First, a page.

The Chills at Will Podcast podcast

Episode 166 with Kai Harris, Skillful Chronicler of Joy, Grief, Loss, and Beauty through Her Stunningly Good Novel, What the Fireflies Knew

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Episode 166 Notes and Links to Kai Harris’s Work


    On Episode 166 of The Chills at Will Podcast, Pete welcomes Kai Harris, and the two discuss, among other things, her early reading, formative books like Anne of Green Gables and works she read later by Ernest Gaines and Toni Morrison, her current loves in terms of writers and writing, the power of flashback and juxtaposition, as well themes of grief, loss, racism, and many more from her book, and the interesting decision-making that went in to writing the book as she did.  


   Kai Harris is a writer and educator from Detroit, Michigan. She uses her voice to uplift the Black community through realistic fiction centered on the Black experience, and she is the author of What The Fireflies Knew, the first fiction title from Tiny Reparations Book. She is an Assistant Professor of Creative Writing at Santa Clara University (GO BRONCOS!)


Buy What the Fireflies Knew


Kai Harris's Website


The New York Times “Shortlist” Features What the Fireflies Knew as Part of “The Lives of Black Women, at Home and Abroad”

At about 6:35, Kai shouts out places to buy her book (Keppler’s and BookShop Santa Cruz, among others) and upcoming events, in addition to describing the exciting audiobook and paperback extra features


At about 8:20, Kai describes the playlist she made for the paperback edition


At about 10:50, Kai talks about her early reading habits, including how she often read beyond her age, much like her book’s protagonists 


At about 11:45, Kai connects her choice of using Anne of Green Gables in her book to themes and connections in the book


At about 13:40, Kai relates how reading A Lesson Before Dying and other books by Black authors changed her literary mindset and worldview


At about 16:00, Kai recounts the importance of discovering Toni Morrison’s work


At about 17:00, Kai describes Jesmyn Ward (especially Salvage the Bones), as a writer who challenges and thrills her 


At about 18:55, Kai compliments some favorites in Destiny Birdsong and Deesha Philyaw


At about 22:10, Pete cites Ecclesiastes and a famous quote on stories as cyclical and related


At about 23:10, Kai responds to Pete’s questions about how Detroit has informed her and her writing, and she also describes how writing became a possibility for her


At about 25:45, Kai talks about working as a professor and how her different classes excite her in various ways


At about 29:10, Pete shares a meaningful quote from Kai’s Acknowledgments and asks Kai about seeds for the book


At about 31:30, Pete cites the book as enjoyable for many ages and wonders about how Kai and her publishers see the book’s place as young adult, etc.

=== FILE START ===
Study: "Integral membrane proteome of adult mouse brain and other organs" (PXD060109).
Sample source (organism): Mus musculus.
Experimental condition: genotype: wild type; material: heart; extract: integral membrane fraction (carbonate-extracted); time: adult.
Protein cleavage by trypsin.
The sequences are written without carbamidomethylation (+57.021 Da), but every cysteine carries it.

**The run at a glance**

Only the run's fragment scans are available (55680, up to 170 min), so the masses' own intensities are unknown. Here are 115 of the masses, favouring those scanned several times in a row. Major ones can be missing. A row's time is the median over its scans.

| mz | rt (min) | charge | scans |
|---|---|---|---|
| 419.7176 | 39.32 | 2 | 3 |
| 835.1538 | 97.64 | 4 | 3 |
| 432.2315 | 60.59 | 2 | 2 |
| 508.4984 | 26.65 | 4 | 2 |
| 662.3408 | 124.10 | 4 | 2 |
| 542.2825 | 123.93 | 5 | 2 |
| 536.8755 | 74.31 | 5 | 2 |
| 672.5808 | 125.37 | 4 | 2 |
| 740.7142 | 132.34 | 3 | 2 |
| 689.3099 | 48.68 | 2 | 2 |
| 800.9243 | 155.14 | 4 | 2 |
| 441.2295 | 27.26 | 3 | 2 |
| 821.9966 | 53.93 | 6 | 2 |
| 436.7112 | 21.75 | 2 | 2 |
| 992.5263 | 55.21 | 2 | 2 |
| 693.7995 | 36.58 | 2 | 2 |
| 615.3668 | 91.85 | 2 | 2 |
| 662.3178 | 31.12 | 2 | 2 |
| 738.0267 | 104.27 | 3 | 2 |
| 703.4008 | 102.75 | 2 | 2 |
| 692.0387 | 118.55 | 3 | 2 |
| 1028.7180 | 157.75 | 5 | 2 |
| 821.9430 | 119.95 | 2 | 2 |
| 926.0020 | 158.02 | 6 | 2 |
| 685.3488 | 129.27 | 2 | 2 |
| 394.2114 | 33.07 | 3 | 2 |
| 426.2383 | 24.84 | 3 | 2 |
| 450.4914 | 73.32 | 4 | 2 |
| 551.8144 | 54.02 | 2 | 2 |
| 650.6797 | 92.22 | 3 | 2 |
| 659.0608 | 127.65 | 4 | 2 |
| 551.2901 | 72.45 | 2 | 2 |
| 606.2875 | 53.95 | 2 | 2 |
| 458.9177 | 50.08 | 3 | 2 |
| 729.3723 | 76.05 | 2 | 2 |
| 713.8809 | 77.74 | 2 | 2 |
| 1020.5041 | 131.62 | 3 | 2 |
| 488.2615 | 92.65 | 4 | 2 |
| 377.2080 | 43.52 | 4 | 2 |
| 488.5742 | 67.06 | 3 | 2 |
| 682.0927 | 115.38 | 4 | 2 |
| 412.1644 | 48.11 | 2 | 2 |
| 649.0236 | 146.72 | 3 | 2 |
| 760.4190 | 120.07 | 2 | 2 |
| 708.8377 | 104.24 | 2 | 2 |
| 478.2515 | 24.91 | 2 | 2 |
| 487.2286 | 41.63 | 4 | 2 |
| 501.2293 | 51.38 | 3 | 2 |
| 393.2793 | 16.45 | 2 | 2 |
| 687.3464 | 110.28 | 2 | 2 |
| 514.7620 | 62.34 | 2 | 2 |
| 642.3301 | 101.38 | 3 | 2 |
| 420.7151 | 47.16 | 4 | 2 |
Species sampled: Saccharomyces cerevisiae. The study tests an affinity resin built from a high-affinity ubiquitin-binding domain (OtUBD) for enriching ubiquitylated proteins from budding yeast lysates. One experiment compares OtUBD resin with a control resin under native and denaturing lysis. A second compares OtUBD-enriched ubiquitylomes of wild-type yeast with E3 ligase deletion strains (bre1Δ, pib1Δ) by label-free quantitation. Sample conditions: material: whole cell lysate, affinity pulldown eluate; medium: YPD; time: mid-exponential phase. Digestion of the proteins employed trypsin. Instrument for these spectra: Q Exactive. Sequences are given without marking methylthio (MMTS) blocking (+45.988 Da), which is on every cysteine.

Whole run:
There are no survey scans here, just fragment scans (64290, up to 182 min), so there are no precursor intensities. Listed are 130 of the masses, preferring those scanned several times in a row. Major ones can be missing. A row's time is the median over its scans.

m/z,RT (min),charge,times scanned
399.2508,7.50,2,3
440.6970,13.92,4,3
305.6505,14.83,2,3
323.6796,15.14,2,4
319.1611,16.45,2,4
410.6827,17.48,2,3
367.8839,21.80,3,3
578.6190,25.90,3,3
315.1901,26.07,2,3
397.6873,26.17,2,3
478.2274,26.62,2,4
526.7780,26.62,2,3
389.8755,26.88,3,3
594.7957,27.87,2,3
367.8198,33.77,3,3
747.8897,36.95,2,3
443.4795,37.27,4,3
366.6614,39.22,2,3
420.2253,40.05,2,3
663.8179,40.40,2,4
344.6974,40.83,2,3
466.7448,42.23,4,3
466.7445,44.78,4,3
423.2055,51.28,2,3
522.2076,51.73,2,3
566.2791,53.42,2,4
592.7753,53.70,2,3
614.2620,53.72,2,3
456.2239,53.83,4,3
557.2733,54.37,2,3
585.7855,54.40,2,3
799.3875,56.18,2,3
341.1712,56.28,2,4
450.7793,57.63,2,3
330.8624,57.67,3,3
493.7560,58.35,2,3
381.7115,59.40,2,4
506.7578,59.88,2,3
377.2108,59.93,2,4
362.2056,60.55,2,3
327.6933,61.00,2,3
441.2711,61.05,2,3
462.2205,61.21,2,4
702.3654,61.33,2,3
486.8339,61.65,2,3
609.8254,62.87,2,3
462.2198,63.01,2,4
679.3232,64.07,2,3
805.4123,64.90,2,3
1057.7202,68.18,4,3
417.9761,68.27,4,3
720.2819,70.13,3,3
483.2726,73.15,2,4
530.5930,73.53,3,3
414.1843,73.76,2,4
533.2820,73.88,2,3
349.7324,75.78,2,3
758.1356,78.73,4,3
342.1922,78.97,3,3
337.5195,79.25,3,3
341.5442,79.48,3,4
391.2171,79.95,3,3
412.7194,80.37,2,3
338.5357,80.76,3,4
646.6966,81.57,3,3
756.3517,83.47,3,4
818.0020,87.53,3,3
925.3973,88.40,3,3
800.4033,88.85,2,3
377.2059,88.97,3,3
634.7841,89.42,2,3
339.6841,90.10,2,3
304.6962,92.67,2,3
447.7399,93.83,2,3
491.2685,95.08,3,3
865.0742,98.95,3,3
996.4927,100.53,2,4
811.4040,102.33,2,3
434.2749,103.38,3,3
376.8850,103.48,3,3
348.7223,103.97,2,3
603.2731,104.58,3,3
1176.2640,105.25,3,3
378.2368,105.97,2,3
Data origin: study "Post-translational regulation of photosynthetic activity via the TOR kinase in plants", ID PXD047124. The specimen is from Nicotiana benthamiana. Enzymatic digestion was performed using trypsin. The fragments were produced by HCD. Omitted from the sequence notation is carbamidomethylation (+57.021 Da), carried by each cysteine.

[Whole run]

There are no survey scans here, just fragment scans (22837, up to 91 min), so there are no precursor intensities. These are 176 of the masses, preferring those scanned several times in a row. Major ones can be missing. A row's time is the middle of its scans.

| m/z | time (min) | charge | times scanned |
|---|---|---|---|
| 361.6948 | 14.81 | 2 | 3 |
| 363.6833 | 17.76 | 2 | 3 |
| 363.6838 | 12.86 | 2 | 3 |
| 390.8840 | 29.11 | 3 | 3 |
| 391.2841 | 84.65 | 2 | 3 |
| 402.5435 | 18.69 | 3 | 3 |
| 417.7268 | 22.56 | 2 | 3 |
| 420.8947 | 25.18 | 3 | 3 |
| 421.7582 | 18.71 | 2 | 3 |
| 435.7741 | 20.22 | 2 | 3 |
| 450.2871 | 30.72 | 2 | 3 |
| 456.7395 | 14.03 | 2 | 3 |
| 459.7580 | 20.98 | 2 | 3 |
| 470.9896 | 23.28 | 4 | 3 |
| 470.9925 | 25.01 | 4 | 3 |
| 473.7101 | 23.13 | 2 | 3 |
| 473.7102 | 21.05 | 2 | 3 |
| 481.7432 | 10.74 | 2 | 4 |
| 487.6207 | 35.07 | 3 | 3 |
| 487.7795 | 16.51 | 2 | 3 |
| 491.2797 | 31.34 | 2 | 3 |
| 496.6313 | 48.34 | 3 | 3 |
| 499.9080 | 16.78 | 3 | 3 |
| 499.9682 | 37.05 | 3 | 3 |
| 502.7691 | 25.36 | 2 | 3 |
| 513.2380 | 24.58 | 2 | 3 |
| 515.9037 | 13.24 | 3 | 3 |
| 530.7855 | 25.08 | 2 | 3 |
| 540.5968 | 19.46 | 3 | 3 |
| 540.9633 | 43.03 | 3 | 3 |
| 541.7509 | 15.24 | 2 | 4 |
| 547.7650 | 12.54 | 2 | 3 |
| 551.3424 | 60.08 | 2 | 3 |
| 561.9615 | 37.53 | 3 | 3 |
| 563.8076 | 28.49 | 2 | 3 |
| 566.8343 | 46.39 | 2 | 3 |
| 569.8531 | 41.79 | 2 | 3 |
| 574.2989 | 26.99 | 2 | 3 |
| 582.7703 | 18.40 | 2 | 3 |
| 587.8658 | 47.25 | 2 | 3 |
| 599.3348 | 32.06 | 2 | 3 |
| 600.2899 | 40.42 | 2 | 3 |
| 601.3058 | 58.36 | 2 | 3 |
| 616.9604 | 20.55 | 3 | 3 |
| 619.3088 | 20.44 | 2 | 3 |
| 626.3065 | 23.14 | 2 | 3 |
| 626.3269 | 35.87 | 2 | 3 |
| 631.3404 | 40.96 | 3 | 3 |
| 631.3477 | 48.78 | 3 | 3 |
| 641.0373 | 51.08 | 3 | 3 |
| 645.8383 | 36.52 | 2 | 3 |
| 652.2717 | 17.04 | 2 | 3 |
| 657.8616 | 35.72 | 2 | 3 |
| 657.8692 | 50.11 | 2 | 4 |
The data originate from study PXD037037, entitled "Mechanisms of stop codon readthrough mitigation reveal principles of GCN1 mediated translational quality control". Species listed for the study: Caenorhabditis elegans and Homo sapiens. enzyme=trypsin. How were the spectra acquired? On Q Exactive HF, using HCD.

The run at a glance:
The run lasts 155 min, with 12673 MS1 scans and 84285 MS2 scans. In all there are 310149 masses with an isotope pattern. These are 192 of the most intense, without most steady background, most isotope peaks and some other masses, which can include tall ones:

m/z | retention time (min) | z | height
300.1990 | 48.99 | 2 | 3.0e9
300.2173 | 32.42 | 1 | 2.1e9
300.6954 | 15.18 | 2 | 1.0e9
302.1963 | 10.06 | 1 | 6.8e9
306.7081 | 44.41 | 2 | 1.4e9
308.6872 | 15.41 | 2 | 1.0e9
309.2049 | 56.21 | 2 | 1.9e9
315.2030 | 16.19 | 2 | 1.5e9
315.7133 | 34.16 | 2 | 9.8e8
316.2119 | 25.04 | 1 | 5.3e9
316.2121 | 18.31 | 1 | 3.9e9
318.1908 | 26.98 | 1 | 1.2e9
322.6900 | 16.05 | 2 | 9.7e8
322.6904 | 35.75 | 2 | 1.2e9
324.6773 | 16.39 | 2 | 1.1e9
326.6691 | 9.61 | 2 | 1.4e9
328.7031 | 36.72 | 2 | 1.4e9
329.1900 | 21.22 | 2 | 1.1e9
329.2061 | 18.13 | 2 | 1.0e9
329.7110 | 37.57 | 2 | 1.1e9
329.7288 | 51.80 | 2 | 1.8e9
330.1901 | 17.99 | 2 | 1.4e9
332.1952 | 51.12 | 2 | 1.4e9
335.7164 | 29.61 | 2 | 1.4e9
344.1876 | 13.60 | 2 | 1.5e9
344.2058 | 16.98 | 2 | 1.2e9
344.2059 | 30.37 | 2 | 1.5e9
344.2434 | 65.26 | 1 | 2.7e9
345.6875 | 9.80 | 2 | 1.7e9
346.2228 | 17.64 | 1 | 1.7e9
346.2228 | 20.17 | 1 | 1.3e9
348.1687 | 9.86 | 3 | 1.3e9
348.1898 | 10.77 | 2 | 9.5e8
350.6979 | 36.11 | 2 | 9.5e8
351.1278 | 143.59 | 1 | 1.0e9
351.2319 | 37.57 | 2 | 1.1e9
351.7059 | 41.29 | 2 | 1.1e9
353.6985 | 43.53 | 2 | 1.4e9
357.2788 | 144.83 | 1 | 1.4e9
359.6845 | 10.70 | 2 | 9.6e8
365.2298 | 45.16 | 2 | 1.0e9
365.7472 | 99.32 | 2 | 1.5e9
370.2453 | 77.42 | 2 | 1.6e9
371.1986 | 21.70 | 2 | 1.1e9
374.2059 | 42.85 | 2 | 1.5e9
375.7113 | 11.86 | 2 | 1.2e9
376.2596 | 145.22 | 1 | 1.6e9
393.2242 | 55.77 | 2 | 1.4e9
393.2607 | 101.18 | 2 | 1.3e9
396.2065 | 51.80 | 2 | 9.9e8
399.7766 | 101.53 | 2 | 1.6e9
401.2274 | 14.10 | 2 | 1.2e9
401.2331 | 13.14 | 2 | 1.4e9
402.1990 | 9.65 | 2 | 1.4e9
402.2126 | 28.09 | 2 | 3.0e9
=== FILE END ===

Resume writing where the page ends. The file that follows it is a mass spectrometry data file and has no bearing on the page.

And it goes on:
At about 34:50, Pete lists some skillful use of childlike vocabulary and references that make the narrator’s POV so powerful and successful


At about 36:10, Pete highlights the book’s stunning opening line and the two discuss the importance of the book’s setting as a cultural turning point


At about 37:20, Pete lays out early events in the book as the book’s family grieves in different ways


At about 38:30, Pete asks Kai about the chronology of the book, as far as how she wrote it and how its flashbacks serve as strong juxtaposition; she gives background on different iterations of the book


At about 40:15, Kai details her thinking on depicting the father of KB in the book


At about 44:25, The two discuss the events surrounding a friendship and its implications; Pete highlights an especially moving scene involving Granddaddy


At about 46:30, Kai discusses the “lived realities” of racism that motivated her to write her book’s characters and events as she did


At about 49:35, Kai describes her mindset after being the victim of racism at a young age 


At about 51:00, Pete lays out the situation between Nia and KB and Kai responds to questions from readers about writing from Nia’s perspective 


At about 56:30, Kai talks about manifestations of grief shown by KB’s mom and expands upon her struggles and shares how she made the mother’s experience “radical”


At about 59:25, Pete and Kai discuss the fateful interactions between KB and Rondell and how she decided to write these scenes as they are


At about 1:03:25, Pete and Kai talk about Granddaddy and his life’s arc and guilt that he feels, as well as some wise words that he shares 


At about 1:05:30, Kai details her emotions in writing the ending


At about 1:07:10, Kai responds to Pete’s questions about what feedback she’s received regarding the book, as well as the ways in which her characters have become “people” of their own


At about 1:10:00, Kai outlines exciting future projects


At about 1:13:30, Kai describes exciting exposure for her book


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Please tune in for Episode 167 with Mai Der Vang is the author of Yellow Rain, winner of the Lenore Marshall Poetry Prize from the Academy of American Poets, an American Book Award, and a finalist for the 2022 Pulitzer Prize in Poetry, along with Afterland, winner of the First Book Award from the Academy of American Poets. 

The episode will air on February 17.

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